Metformin plus Cycloset shows significant CVD risk reduction for type 2 diabetes patients in trial….
It is well known that type 2 diabetes (T2DM) is associated with an increased risk of cardiovascular disease (CVD). Of the currently available therapies for T2DM, none have been conclusively shown to reduce CVD risk. However, there is some limited data suggesting that metformin may do so. There is also evidence suggesting that bromocriptine-QR (Cycloset), a quick release sympatholytic dopamine agonist that is a FDA-approved therapy for T2DM, has the potential to decrease cardiovascular events in patients with diabetes.
At the American Heart Association (AHA) Scientific Sessions held in Dallas, Texas in November 2013, Dr. B Chamarthi gave a poster presentation on a post-hoc analysis of the Cycloset Safety Trial (CST). The CST determined that bromocriptine-QR added to standard T2DM care resulted in a 40% hazard rate reduction (HRR) in cardiovascular events. This new analysis of the original CST investigated the impact of adding bromocriptine-QR versus placebo, on CVD outcomes in subjects already on metformin therapy at baseline (N= 1,791 subjects). Bromocriptine-QR was titrated weekly to a max dose of 1.6-4.8 mg/day and was taken once daily with a meal within two hours of waking. Changes to pre-existing anti-diabetes therapy were allowed if necessary but could not include adding medications that exceeded two oral agents or insulin plus an oral agent. The endpoint of the study was a major cardiovascular event including MI, stroke, coronary revascularization, or hospitalization for angina or congestive heart failure. Cox proportional-hazards regression analysis of endpoints was completed and adjusted for baseline covariates such as age, pre-existing CVD, history of stroke and cardiovascular revascularization. The Kaplan-Meier estimate showed 16/1208 subjects experienced an endpoint in the bromocriptine-QR group and 18/583 subjects in the placebo group. This represented a 53% CVD HRR. In addition, subjects on bromocriptine-QR therapy had a significantly higher odds of being in good glycemic control (at HbA1c goal of ≤ 7%) at 52 weeks than the placebo (odds ratio (OR) 1.753, confidence interval 1.310- 2.347, P=0.0002).
Bromocriptine-QR is a quick-release formulation of bromocriptine, which provides a brief daily interval of circulating bromocriptine, which in turn provides a timed pulse of increased dopaminergic activity centrally. The bioavailability and dosing of this quick-release timed formulation of bromocriptine is different from the traditional bromocriptine formulations used for other indications such as Parkinson’s, which deliver higher circulating drug levels throughout the day and as a consequence prolonged dopamine stimulation centrally. The mechanism of cardiovascular event reduction with bromocriptine-QR therapy is yet to be fully determined. According to the poster presented at the AHA, based on available evidence, it is postulated that the restoration of the daily (morning) peak in central circadian dopaminergic neural activities reduces abnormally elevated sympathetic nervous system drive to the vasculature, adipose, and liver and the activity of the hypothalamic-pituitary-adrenal axis, both of which are known to increase CVD risk if overactive, primarily by the induction of endothelial dysfunction.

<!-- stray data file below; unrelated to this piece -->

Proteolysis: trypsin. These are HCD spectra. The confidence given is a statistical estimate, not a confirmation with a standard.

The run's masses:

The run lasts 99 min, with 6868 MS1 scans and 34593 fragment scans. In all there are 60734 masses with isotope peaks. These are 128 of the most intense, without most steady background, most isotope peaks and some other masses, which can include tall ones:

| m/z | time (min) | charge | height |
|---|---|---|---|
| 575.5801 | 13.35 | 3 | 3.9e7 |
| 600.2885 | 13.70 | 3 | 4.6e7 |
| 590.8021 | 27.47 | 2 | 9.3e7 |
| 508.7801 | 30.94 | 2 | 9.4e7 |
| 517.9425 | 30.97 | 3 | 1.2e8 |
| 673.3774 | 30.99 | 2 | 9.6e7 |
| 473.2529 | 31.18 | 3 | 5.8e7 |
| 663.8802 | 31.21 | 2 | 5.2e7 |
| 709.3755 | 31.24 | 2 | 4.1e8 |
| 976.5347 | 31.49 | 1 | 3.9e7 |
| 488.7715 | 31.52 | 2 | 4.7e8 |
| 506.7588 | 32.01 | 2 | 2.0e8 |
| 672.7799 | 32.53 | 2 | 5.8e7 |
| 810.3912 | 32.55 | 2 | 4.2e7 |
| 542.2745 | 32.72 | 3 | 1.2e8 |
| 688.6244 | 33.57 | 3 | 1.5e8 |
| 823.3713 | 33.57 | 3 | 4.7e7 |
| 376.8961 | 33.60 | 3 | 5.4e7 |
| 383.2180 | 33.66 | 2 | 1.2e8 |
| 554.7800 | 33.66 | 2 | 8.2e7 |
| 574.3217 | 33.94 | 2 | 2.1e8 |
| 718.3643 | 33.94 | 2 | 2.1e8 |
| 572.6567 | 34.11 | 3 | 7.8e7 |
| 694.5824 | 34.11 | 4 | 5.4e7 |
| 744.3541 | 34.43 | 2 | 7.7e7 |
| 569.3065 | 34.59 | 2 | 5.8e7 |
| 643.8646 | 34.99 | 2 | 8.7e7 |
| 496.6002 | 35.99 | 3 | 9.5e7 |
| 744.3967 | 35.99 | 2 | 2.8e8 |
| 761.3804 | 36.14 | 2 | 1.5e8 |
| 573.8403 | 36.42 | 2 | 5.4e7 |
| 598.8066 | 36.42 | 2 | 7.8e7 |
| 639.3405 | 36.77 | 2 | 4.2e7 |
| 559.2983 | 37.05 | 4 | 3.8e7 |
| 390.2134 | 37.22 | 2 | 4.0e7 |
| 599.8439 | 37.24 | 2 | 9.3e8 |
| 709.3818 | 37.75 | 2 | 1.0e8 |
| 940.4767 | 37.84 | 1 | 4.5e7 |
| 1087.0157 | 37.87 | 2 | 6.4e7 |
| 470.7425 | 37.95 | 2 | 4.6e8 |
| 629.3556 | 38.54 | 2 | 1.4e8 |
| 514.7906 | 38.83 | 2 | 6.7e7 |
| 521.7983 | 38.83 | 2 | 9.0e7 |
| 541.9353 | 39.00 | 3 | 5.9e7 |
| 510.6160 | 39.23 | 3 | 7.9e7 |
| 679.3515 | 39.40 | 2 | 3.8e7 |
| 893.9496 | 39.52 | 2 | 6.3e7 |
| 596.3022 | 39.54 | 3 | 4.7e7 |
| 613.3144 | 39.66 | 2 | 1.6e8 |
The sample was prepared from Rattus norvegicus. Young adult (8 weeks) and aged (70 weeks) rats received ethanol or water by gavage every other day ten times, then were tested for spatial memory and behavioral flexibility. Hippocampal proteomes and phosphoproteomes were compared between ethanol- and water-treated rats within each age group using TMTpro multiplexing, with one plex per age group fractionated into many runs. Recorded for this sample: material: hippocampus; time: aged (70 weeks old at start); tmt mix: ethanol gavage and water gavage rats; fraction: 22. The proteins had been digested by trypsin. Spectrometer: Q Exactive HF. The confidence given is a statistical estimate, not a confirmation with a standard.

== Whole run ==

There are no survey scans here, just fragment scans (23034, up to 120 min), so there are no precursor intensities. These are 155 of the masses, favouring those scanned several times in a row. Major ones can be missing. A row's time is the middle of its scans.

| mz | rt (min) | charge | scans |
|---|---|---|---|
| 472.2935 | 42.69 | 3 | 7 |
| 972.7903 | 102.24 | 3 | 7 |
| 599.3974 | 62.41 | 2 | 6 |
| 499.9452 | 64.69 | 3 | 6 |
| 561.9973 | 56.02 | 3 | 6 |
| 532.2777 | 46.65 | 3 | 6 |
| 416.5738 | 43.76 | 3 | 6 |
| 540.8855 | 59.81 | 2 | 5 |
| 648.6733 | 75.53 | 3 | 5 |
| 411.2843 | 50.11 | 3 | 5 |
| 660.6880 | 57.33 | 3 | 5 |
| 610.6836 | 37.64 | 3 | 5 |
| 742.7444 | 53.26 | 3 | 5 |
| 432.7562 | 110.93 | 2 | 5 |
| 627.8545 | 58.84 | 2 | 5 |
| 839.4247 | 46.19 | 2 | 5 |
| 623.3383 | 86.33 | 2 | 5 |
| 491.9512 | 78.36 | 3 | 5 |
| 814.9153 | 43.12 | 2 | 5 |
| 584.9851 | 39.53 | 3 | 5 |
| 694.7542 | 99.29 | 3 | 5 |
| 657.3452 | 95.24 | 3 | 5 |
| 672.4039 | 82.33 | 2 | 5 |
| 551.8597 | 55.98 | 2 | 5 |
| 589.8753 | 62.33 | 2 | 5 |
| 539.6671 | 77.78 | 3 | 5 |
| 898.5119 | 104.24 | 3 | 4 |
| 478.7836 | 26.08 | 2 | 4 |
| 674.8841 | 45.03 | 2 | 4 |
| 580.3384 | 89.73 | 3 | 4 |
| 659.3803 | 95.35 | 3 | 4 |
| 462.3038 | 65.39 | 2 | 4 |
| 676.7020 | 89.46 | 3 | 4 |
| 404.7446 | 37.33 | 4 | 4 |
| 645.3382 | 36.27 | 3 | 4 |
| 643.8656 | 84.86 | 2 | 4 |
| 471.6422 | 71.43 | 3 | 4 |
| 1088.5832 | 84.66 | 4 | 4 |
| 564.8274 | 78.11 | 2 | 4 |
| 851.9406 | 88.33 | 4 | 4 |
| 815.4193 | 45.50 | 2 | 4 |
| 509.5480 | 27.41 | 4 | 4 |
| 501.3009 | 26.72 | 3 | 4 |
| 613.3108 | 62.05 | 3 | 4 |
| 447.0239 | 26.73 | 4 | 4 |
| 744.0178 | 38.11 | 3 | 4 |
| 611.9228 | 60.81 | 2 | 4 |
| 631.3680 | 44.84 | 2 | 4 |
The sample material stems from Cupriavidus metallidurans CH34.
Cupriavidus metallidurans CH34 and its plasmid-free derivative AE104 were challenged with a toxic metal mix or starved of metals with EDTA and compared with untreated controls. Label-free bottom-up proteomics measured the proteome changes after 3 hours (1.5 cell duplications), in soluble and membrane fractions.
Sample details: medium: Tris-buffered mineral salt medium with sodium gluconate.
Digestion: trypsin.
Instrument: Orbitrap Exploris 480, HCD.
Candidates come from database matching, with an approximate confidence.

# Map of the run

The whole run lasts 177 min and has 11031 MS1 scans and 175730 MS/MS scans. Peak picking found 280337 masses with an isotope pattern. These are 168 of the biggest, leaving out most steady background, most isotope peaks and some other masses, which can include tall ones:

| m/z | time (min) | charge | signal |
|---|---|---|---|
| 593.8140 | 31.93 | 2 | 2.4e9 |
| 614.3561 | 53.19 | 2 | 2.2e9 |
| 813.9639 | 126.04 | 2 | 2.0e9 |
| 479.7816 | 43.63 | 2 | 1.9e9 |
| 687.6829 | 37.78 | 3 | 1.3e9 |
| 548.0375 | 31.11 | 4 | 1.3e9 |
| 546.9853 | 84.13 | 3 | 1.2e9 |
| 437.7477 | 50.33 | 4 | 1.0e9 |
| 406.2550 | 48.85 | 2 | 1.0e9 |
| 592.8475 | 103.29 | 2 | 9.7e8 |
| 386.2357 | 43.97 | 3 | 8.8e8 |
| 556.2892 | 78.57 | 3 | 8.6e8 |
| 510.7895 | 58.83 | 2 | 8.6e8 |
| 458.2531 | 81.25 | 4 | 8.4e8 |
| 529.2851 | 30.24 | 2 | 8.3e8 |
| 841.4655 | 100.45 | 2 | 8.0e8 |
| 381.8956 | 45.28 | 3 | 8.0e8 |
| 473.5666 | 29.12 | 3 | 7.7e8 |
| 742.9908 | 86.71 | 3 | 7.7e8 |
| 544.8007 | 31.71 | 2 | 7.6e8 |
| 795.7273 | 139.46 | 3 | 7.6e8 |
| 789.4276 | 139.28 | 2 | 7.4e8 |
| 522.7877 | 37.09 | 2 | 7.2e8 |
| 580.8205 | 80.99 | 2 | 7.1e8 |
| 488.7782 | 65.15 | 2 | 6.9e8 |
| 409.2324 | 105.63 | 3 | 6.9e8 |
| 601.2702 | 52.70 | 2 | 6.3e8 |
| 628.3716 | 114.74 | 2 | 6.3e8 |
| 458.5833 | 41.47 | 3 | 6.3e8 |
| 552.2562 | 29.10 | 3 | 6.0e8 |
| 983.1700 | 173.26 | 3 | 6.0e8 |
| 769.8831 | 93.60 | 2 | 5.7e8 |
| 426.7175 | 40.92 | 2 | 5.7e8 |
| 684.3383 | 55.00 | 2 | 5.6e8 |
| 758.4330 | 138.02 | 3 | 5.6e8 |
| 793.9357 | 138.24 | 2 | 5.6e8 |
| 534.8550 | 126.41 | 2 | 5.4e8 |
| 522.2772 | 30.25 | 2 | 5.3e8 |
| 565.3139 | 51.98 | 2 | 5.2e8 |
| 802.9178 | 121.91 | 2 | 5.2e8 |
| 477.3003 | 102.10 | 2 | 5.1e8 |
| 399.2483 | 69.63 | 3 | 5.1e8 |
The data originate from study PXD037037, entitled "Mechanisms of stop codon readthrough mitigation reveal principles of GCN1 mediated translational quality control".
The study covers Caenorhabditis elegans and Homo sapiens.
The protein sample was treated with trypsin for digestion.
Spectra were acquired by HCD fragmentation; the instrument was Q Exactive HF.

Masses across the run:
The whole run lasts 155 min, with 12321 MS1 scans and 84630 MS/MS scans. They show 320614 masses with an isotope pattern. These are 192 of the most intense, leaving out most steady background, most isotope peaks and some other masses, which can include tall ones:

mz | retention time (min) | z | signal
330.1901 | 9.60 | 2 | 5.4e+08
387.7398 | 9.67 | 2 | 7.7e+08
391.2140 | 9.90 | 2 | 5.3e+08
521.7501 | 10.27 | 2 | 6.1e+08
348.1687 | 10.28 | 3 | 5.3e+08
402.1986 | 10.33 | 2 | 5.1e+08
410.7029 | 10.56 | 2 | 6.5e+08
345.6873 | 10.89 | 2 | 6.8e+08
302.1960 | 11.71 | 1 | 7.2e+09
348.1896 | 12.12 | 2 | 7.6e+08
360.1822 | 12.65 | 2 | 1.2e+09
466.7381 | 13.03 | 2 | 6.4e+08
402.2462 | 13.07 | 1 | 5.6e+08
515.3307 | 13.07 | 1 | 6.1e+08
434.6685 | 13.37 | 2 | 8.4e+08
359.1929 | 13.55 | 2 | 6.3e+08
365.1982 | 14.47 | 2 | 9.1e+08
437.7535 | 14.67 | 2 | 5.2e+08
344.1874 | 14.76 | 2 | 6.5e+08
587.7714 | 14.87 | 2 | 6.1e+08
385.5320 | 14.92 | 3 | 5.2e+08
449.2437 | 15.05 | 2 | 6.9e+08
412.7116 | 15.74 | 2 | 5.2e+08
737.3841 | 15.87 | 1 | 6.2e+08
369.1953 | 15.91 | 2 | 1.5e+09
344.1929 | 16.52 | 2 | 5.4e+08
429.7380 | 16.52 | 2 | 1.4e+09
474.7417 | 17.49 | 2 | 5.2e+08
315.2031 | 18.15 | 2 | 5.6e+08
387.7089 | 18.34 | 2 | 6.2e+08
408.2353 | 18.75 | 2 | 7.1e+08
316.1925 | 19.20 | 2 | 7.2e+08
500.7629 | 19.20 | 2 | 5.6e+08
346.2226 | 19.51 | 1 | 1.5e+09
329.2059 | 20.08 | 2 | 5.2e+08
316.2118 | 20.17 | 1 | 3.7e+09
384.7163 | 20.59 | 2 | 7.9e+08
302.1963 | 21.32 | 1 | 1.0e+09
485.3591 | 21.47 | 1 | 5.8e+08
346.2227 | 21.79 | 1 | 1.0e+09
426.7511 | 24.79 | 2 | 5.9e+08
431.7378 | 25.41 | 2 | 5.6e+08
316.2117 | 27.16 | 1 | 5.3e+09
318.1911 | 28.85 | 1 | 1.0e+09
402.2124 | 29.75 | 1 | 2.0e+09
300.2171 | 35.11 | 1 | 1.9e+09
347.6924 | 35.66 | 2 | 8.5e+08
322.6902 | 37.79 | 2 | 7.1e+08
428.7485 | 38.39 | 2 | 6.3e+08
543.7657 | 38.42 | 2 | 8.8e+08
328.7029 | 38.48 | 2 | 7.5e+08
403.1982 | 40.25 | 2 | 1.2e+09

In conclusion, the findings of this post-hoc analysis of the CST dataset, limited to individuals already on metformin therapy, indicated that in T2DM subjects, addition of bromocriptine QR was associated with a 53% cardiovascular event rate reduction and greater odds (OR: 1.75) of achieving good glycemic control at the end of the 52-week study period.
Chamarthi, B. et al. Bromocriptine-QR: A Potential Novel Strategy for Cardiovascular Risk Reduction in Type 2 Diabetes. American Heart Association 2013 Scientific Session Poster Presentation.